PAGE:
“Truth to Power” Graffito Fake; Administration Reconsidering Graffiti Policy
Jorge Rodriguez contributed reporting
A piece of graffiti in the Gray Campus Center that claims to have been made by controversial artist Kara Walker is a forgery.
The graffiti appears to be a response to an ongoing conflict between students and administration over graffiti in GCC bathrooms. Unrelated to the forged Walker piece, Student Services has suspended erasure of graffiti as it reconsiders its approach to the issue.
The Walker forgery appeared in the middle of last week in the right-hand gender-neutral bathroom downstairs in the GCC after Walker made a campus visit.
The graffito featured a silhouette in Walker’s characteristic style, along with a message in all lower-case letters that read, “dear reedies, thank you for yr hospitality. continue speaking truth to power. love, kara.” Elsewhere in the bathroom were written messages that read, in the same black cursive lettering, “fighting idle battles might teach us how to fight,” and “I’m glad you weren’t afraid to get messy.”
However, Walker said via email, “I am afraid you will have to look within your own ranks for the vandal/plagiarist/activist. I am not in the habit of marking up bathroom stalls.”
Walker, who teaches fine arts in Columbia University’s graduate school, has drawn acclaim and criticism for her racially charged work, much of which creates room-sized tableaux of paper-cutout silhouettes. She recently had a show at Reed’s Cooley Gallery, and she visited campus last week.
The graffiti was accompanied by a letter from Reed’s Cooley Gallery addressed to Facilities Services asking that the graffiti not be painted over. Stephanie Snyder of the Cooley Gallery confirmed that she put up the sign as soon as she learned of the graffiti, before she knew it was a forgery. Even though it’s fake, she likes the graffiti nonetheless, she says.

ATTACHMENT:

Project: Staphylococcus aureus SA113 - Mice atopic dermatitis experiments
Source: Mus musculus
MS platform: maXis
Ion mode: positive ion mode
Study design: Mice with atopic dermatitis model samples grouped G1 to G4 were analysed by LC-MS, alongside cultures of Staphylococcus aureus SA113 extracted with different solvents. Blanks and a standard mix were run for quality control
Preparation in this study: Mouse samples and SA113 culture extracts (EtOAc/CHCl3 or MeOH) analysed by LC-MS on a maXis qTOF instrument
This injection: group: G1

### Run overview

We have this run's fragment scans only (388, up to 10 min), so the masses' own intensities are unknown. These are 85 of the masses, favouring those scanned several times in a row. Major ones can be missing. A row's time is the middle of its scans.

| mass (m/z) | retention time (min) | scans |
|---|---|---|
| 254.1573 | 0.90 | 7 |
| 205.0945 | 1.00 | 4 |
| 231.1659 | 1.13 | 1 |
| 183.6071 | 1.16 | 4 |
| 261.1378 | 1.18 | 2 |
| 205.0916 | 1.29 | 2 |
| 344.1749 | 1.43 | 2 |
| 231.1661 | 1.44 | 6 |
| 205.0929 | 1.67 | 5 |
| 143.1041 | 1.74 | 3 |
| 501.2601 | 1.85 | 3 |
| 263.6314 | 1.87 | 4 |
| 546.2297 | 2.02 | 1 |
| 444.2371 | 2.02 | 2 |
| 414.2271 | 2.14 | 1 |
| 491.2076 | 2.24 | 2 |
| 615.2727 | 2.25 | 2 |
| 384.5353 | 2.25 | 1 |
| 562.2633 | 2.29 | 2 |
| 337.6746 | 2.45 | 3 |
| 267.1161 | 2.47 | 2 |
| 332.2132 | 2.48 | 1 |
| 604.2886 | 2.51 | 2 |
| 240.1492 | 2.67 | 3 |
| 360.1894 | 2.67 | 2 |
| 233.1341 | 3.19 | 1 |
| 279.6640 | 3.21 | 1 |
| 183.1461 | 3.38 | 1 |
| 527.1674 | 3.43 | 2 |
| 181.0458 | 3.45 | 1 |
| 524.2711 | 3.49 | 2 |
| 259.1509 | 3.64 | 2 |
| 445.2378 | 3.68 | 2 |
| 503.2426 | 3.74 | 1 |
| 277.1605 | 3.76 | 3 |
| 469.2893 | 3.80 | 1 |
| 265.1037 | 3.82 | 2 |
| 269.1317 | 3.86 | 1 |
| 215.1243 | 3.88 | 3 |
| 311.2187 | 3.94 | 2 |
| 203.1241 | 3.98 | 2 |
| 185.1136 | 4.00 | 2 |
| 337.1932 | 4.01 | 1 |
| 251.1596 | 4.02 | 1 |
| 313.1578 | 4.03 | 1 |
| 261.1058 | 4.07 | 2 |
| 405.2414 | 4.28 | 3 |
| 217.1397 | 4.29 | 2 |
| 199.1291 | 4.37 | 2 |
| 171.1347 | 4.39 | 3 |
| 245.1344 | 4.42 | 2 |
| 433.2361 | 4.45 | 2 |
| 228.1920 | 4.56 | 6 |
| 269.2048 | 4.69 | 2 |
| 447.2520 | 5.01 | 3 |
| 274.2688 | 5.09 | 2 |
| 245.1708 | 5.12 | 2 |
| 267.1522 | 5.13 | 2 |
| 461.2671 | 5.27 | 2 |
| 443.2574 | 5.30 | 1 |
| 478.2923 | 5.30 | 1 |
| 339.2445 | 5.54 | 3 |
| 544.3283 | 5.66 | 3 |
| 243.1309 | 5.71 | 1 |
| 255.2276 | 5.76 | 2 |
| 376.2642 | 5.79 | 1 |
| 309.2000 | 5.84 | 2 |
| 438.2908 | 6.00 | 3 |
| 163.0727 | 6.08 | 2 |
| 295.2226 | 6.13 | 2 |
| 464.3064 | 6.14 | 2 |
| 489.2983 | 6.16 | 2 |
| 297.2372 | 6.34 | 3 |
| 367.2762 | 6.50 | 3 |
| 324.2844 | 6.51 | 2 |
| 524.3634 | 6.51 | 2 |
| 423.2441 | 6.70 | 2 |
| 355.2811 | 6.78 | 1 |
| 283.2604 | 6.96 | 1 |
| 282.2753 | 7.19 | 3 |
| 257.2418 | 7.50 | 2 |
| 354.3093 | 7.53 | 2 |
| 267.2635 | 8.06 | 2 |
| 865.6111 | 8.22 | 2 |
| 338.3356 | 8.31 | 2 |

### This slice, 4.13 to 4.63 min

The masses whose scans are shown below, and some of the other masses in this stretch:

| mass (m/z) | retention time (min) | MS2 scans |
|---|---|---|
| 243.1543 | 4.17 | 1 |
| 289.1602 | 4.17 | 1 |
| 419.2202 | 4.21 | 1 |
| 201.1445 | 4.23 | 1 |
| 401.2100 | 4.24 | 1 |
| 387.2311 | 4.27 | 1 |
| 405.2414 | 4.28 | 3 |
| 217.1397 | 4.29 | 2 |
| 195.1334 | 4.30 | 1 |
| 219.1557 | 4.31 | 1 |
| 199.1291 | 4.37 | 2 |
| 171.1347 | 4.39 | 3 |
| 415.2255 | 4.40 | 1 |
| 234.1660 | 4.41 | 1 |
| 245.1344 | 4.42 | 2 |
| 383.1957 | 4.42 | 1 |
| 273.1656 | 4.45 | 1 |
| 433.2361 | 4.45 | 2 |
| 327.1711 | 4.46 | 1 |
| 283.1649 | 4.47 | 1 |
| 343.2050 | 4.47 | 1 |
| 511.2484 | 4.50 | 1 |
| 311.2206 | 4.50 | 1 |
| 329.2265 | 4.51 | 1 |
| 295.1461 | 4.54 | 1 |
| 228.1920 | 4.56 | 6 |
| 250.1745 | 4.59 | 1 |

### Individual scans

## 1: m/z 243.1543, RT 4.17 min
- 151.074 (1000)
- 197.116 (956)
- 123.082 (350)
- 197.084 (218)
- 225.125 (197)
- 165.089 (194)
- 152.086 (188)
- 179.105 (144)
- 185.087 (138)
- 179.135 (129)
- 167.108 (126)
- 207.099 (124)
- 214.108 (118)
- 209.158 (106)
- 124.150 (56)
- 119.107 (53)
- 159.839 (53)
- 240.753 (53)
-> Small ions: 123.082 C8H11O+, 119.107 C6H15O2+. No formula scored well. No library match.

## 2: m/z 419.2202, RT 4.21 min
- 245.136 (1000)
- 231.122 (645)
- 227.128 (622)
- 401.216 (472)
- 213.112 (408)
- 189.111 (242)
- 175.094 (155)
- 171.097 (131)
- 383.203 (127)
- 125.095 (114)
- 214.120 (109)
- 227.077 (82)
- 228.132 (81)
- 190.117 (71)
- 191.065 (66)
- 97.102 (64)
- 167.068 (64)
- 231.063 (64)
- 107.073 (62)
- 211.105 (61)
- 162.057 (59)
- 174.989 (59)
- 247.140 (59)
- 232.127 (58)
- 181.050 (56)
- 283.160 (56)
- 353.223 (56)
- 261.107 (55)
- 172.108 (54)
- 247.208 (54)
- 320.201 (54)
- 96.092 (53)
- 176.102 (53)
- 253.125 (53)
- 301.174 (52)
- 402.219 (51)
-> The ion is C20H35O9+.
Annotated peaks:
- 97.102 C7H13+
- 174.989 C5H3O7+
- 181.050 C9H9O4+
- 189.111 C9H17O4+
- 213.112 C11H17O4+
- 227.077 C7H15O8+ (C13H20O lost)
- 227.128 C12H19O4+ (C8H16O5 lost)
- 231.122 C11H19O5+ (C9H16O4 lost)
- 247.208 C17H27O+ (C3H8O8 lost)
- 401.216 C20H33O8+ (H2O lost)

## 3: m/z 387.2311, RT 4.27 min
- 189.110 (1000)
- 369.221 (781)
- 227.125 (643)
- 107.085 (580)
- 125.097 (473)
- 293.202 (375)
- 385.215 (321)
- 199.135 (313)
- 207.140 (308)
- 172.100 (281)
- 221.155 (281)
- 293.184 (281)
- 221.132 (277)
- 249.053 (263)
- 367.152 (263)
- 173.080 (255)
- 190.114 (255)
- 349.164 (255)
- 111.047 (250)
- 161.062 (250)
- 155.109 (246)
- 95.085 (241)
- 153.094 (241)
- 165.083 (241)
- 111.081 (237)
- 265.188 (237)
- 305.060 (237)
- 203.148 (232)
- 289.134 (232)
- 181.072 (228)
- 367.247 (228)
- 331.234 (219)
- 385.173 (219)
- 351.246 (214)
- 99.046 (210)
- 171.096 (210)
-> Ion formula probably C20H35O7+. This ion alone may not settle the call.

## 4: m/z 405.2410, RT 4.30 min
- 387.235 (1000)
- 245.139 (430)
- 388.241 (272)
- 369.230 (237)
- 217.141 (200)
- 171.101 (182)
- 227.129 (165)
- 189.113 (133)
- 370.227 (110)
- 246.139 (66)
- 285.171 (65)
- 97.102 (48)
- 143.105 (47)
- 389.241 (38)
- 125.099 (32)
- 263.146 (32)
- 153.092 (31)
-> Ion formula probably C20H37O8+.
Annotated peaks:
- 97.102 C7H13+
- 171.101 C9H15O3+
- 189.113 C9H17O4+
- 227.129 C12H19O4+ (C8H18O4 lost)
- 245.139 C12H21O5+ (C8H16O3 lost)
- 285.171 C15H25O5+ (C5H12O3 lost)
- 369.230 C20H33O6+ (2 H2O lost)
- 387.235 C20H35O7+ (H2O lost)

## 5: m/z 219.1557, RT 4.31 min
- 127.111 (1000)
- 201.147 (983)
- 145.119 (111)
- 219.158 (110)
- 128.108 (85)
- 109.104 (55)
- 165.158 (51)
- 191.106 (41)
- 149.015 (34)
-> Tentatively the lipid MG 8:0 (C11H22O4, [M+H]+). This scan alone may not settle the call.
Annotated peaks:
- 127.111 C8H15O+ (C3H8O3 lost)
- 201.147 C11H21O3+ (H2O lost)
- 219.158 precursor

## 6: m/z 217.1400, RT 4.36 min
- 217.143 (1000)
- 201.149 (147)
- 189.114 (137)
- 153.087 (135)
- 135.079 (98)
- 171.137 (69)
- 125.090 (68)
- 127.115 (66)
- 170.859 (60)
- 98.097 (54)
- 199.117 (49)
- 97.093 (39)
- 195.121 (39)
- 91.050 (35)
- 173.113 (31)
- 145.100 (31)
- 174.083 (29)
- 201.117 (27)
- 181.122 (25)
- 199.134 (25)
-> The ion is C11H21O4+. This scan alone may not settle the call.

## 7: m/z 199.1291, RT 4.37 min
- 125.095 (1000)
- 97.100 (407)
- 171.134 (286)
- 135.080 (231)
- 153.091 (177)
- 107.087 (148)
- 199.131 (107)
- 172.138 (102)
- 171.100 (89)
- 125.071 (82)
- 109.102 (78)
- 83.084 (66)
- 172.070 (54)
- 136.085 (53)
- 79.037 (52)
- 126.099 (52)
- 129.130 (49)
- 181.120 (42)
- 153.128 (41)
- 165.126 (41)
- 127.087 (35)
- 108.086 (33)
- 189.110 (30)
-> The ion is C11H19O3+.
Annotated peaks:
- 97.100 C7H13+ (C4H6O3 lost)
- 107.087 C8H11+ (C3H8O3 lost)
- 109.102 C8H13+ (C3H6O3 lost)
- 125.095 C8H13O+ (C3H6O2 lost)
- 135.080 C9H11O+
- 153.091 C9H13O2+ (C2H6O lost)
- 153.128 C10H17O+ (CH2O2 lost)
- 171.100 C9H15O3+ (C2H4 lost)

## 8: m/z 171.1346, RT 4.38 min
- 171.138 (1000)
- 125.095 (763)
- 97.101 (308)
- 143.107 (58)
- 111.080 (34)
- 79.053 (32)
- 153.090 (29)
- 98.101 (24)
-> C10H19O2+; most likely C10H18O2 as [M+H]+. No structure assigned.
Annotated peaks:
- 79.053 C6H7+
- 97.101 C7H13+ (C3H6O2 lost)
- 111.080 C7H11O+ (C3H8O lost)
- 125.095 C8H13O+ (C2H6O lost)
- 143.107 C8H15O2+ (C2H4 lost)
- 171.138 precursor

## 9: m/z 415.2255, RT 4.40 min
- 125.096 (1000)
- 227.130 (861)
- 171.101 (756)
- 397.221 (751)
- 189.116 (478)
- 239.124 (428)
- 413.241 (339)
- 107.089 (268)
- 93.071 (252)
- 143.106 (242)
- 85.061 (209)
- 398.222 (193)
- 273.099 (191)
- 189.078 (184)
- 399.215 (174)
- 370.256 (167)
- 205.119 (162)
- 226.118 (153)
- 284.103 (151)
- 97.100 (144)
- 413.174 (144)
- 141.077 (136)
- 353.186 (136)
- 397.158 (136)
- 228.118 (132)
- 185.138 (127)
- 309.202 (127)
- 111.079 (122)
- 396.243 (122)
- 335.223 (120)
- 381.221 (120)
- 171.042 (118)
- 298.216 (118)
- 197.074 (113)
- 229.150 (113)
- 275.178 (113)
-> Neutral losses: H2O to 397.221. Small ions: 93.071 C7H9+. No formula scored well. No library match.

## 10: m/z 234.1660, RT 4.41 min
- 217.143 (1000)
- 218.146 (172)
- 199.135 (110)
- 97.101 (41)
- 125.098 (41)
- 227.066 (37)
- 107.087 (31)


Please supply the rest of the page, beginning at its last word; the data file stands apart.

“I’m confident that Kara Walker did not create the artwork,” Snyder says. “It doesn’t really ‘read’ like her hand, and she said (to my face) that she did not do the drawing. Regardless of the fact that the piece is an ‘homage,’ and not an original artwork, I appreciate it. The message is positive. It’s skillfully executed. It pleases me enormously that the exhibition, and Kara’s presence, found their way into the chthonic recesses of student life.”
The graffiti is apparently a response to an ongoing conflict in which students repeatedly graffitied the bathrooms’ walls and Facilities Services repeatedly painted over them in what Dean of Student Services Mike Brody called a “tit for tat.” However, the Walker forgery doesn’t appear to have had an impact on the conflict.
Steve Yeadon, maintenance manager at Facilities Services, says his policy is usually that “when graffiti occurs we paint it out.” But, he says, he was asked by Brody to cease temporarily until administration officials reach a decision on future policy regarding graffiti. The decision was made to stop painting over the walls before the appearance of the forged Walker piece.
“This is a ridiculous and unsustainable trajectory,” Brody said at a Senate meeting on Sept. 28. The current state of affairs has been “unacceptable,” he said. “We will do better than we are doing now.”
Campus graffiti artists agree. “Although I can understand (to some extent) concerns about graffiti and the like,” says a graffiti artist who paints under the name of SUSO!, who claims responsibility for some of the GCC graffiti, “it also seems really bizarre that people don’t want to participate in seeing/making this incredible art. Out in public is the best place for art, I think.”
“Sure, there are murals,” SUSO! went on, “but those have to be approved, and you could argue pretty easily that that’s just another form of censorship.
Another impact of the “tit for tat” is cost to the college. It costs about $200-300 to coat and paint walls, estimates Yeadon. Stall barriers are more expensive to erase; Yeadon estimates this runs $1000-1500.